[Draft – more citations to come]
Lately I’ve encountered many articles about research on the Higgs boson. Retrospectives, ongoing discoveries, and expectations for the upgraded LHC and its third run. The stuff of careers for 1000’s of scientists.
This research is a fascinating effort akin to “particle archeology.” Inferring – detecting evidence for – the existence of exotic particles (localized field excitations) by sifting through the artifacts of decay. Using Big Science experiments, complex data analysis, and computational (predictive) models. Looking for interactions with quarks (top, bottom), muons, etc.
• Caltech Weekly (July 7, 2022) > Caltech > News > “What Comes After the Higgs Boson” – a long road ahead (July 4, 2022)
Harvey Newman, the Marvin L. Goldberger Professor of Physics at Caltech and one of the leaders of the Caltech team, which is part of the CMS collaboration, calls the discovery of the Higgs boson “a milestone in human history” that “has permanently changed the way we view the universe.”
Collisions that produce Higgs bosons are very infrequent. For every billion proton–proton collisions, only one Higgs boson is created.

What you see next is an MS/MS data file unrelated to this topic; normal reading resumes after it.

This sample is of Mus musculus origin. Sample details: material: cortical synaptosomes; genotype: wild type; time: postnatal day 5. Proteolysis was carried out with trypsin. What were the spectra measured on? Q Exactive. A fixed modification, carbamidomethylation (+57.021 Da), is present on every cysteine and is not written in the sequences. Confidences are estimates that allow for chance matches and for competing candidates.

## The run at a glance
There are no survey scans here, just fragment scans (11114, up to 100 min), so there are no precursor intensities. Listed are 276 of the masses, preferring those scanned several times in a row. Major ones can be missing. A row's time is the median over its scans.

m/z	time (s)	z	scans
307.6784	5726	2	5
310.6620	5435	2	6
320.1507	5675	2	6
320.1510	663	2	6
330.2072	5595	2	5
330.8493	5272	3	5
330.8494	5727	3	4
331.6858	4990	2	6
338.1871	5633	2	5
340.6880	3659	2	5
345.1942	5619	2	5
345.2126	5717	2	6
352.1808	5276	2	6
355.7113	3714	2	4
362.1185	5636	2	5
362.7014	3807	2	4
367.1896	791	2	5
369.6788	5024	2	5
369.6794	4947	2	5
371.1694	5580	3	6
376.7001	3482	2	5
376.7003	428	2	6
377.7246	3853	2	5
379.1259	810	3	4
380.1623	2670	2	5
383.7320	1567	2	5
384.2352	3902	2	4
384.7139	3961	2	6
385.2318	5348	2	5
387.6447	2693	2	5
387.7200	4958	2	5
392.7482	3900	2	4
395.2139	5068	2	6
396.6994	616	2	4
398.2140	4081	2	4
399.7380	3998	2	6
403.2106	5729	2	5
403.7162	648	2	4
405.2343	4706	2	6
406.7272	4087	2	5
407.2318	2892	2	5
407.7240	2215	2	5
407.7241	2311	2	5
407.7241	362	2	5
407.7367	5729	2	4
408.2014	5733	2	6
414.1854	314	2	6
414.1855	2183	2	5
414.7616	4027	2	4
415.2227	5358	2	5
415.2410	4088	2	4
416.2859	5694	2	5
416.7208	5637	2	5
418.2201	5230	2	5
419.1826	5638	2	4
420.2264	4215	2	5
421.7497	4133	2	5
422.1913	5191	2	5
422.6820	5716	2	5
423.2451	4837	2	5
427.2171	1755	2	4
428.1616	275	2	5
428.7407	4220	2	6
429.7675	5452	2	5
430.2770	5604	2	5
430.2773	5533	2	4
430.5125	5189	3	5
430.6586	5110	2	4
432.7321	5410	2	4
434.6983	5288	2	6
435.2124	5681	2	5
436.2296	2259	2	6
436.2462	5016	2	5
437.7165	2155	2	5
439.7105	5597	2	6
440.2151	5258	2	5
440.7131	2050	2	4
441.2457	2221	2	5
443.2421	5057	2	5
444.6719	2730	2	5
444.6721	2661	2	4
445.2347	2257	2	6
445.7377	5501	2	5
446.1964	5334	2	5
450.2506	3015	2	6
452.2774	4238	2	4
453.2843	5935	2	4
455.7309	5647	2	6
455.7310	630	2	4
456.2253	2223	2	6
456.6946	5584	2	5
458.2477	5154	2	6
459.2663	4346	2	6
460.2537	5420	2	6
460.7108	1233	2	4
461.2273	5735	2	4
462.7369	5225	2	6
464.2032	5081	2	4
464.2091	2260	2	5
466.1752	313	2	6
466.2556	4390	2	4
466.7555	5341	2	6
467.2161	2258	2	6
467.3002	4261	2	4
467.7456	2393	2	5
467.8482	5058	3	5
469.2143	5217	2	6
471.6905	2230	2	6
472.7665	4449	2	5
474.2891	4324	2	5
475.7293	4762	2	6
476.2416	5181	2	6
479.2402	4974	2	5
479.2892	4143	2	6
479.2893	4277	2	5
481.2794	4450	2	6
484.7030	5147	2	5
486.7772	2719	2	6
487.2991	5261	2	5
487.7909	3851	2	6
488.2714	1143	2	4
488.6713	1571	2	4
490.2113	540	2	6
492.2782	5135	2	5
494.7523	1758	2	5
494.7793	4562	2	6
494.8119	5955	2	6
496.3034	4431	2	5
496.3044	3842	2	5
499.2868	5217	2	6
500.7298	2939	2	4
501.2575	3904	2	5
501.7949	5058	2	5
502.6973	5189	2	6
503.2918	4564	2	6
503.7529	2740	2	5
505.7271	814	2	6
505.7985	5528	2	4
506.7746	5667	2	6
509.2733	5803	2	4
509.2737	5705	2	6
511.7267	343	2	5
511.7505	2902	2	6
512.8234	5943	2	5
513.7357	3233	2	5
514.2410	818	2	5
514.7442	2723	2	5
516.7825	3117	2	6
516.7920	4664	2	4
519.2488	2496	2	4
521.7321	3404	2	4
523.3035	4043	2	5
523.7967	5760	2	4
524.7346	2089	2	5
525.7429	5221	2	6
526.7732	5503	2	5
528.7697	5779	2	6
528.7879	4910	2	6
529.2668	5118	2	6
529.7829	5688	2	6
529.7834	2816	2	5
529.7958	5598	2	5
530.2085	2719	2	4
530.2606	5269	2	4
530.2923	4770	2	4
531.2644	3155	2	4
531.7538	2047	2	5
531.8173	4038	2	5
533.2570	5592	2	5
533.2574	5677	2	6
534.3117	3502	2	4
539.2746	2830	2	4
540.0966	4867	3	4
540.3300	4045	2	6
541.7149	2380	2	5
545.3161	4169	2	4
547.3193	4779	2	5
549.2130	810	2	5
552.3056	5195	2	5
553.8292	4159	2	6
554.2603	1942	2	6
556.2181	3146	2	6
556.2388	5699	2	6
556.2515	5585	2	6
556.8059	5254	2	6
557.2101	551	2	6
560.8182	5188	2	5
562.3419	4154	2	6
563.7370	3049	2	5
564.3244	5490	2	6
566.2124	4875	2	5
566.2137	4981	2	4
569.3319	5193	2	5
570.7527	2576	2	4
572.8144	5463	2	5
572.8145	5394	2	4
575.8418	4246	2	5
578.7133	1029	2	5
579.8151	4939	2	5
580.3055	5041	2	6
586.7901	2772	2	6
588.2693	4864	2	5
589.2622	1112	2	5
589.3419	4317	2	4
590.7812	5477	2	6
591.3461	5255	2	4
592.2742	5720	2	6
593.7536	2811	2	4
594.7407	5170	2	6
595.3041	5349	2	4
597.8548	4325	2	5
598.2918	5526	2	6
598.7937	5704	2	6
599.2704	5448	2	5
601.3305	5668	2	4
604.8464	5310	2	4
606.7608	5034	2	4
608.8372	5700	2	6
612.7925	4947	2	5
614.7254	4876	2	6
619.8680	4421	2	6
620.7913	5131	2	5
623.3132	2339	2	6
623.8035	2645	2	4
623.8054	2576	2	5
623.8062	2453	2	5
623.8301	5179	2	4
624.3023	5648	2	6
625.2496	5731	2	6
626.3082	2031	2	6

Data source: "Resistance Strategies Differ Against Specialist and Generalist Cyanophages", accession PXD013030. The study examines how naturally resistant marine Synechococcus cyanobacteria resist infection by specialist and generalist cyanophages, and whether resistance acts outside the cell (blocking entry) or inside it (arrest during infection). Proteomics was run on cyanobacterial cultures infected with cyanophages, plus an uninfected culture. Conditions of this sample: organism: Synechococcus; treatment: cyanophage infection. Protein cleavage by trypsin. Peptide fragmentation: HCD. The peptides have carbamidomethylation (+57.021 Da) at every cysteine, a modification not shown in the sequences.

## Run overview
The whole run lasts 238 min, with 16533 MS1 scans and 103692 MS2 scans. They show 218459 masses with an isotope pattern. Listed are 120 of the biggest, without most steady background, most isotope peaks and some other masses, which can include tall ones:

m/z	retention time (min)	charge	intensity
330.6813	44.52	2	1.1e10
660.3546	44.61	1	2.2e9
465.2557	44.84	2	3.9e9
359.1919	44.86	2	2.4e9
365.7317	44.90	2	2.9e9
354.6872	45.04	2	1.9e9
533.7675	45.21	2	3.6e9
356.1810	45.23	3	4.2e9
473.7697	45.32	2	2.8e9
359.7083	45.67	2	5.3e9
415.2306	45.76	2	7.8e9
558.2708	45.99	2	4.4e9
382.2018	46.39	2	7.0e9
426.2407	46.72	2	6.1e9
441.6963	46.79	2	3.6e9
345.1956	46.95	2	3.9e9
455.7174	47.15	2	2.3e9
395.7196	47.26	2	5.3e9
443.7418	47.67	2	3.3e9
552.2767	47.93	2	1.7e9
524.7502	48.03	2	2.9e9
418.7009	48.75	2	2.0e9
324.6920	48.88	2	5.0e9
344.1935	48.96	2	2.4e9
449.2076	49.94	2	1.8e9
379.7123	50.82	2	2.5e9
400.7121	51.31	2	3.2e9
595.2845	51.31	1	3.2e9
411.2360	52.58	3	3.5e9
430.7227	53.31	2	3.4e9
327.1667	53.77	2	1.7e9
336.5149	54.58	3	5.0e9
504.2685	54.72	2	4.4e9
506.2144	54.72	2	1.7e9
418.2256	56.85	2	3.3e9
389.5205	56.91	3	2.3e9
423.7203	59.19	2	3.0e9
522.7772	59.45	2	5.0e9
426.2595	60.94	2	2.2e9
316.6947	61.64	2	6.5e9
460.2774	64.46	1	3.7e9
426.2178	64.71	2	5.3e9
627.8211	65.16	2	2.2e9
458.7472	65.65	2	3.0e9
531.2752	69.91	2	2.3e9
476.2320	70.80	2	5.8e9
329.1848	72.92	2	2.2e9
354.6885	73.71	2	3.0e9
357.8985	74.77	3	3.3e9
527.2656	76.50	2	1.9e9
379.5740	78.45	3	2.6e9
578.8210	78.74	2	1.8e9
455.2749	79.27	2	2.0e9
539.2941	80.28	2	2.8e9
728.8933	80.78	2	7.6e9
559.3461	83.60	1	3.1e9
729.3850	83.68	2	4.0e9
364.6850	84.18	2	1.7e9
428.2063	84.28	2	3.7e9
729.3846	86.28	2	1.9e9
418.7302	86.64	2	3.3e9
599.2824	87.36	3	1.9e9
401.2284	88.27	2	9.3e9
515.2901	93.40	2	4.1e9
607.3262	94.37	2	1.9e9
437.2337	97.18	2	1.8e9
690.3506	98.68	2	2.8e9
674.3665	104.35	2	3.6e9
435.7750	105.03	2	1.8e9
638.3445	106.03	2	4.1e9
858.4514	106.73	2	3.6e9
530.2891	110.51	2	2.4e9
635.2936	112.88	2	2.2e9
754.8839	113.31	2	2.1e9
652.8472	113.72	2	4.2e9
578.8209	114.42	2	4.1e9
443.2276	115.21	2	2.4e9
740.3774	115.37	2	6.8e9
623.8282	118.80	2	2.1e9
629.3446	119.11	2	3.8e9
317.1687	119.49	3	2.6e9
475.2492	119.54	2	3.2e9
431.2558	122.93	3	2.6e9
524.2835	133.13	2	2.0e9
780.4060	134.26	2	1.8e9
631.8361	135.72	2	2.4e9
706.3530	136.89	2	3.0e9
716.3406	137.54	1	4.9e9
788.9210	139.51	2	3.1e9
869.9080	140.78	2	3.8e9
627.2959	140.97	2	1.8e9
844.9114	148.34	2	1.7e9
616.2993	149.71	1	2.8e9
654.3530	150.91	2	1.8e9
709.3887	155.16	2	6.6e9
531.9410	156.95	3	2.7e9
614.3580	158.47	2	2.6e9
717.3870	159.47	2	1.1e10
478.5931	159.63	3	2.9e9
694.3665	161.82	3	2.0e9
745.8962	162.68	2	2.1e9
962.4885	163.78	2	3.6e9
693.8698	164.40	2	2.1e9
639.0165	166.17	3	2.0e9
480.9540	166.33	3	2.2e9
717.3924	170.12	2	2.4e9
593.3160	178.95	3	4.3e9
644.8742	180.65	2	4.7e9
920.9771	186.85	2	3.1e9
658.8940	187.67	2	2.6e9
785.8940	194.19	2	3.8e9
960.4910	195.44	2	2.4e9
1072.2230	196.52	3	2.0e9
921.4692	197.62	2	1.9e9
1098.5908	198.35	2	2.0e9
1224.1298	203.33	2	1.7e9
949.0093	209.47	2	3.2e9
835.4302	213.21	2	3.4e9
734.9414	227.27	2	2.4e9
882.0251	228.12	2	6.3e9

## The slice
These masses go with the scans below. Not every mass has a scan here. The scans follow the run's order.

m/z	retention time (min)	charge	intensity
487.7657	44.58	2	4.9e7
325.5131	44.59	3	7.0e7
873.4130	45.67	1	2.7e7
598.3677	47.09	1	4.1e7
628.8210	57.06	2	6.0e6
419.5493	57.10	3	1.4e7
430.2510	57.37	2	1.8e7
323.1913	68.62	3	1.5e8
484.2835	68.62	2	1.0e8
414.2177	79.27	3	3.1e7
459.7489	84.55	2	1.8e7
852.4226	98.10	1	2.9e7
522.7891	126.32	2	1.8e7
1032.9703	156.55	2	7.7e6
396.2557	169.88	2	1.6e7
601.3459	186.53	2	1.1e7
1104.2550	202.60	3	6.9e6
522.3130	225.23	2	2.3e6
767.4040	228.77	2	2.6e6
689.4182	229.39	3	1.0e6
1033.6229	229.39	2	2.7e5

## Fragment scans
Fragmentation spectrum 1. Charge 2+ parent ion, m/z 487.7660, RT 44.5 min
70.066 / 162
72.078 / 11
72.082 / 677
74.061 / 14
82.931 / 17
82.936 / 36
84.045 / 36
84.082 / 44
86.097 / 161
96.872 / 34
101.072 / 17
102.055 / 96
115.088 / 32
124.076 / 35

To further complicate this picture:
• Higgs bosons decay very quickly into other particles,
• and it is only by measuring the characteristics of these particles that the prior existence of the Higgs boson can be inferred.
There’s a lot more work ahead:
“Particle physics is moving onward keeping in mind that the Standard Model describes only a tiny fraction of what we know is there and more questions are unanswered than answered; yes, we do have a great simple parametrization in the Standard Model, but the actual origin of the electroweak symmetry breaking is unknown. We have a lot more work ahead.” – Barry Barish, Ronald and Maxine Linde Professor of Physics, Emeritus, former leader of Caltech’s high-energy physics group (and co-winner of the Nobel Prize in Physics in 2017)
• Not so deific particle – Higgs boson
• The future of (particle) physics?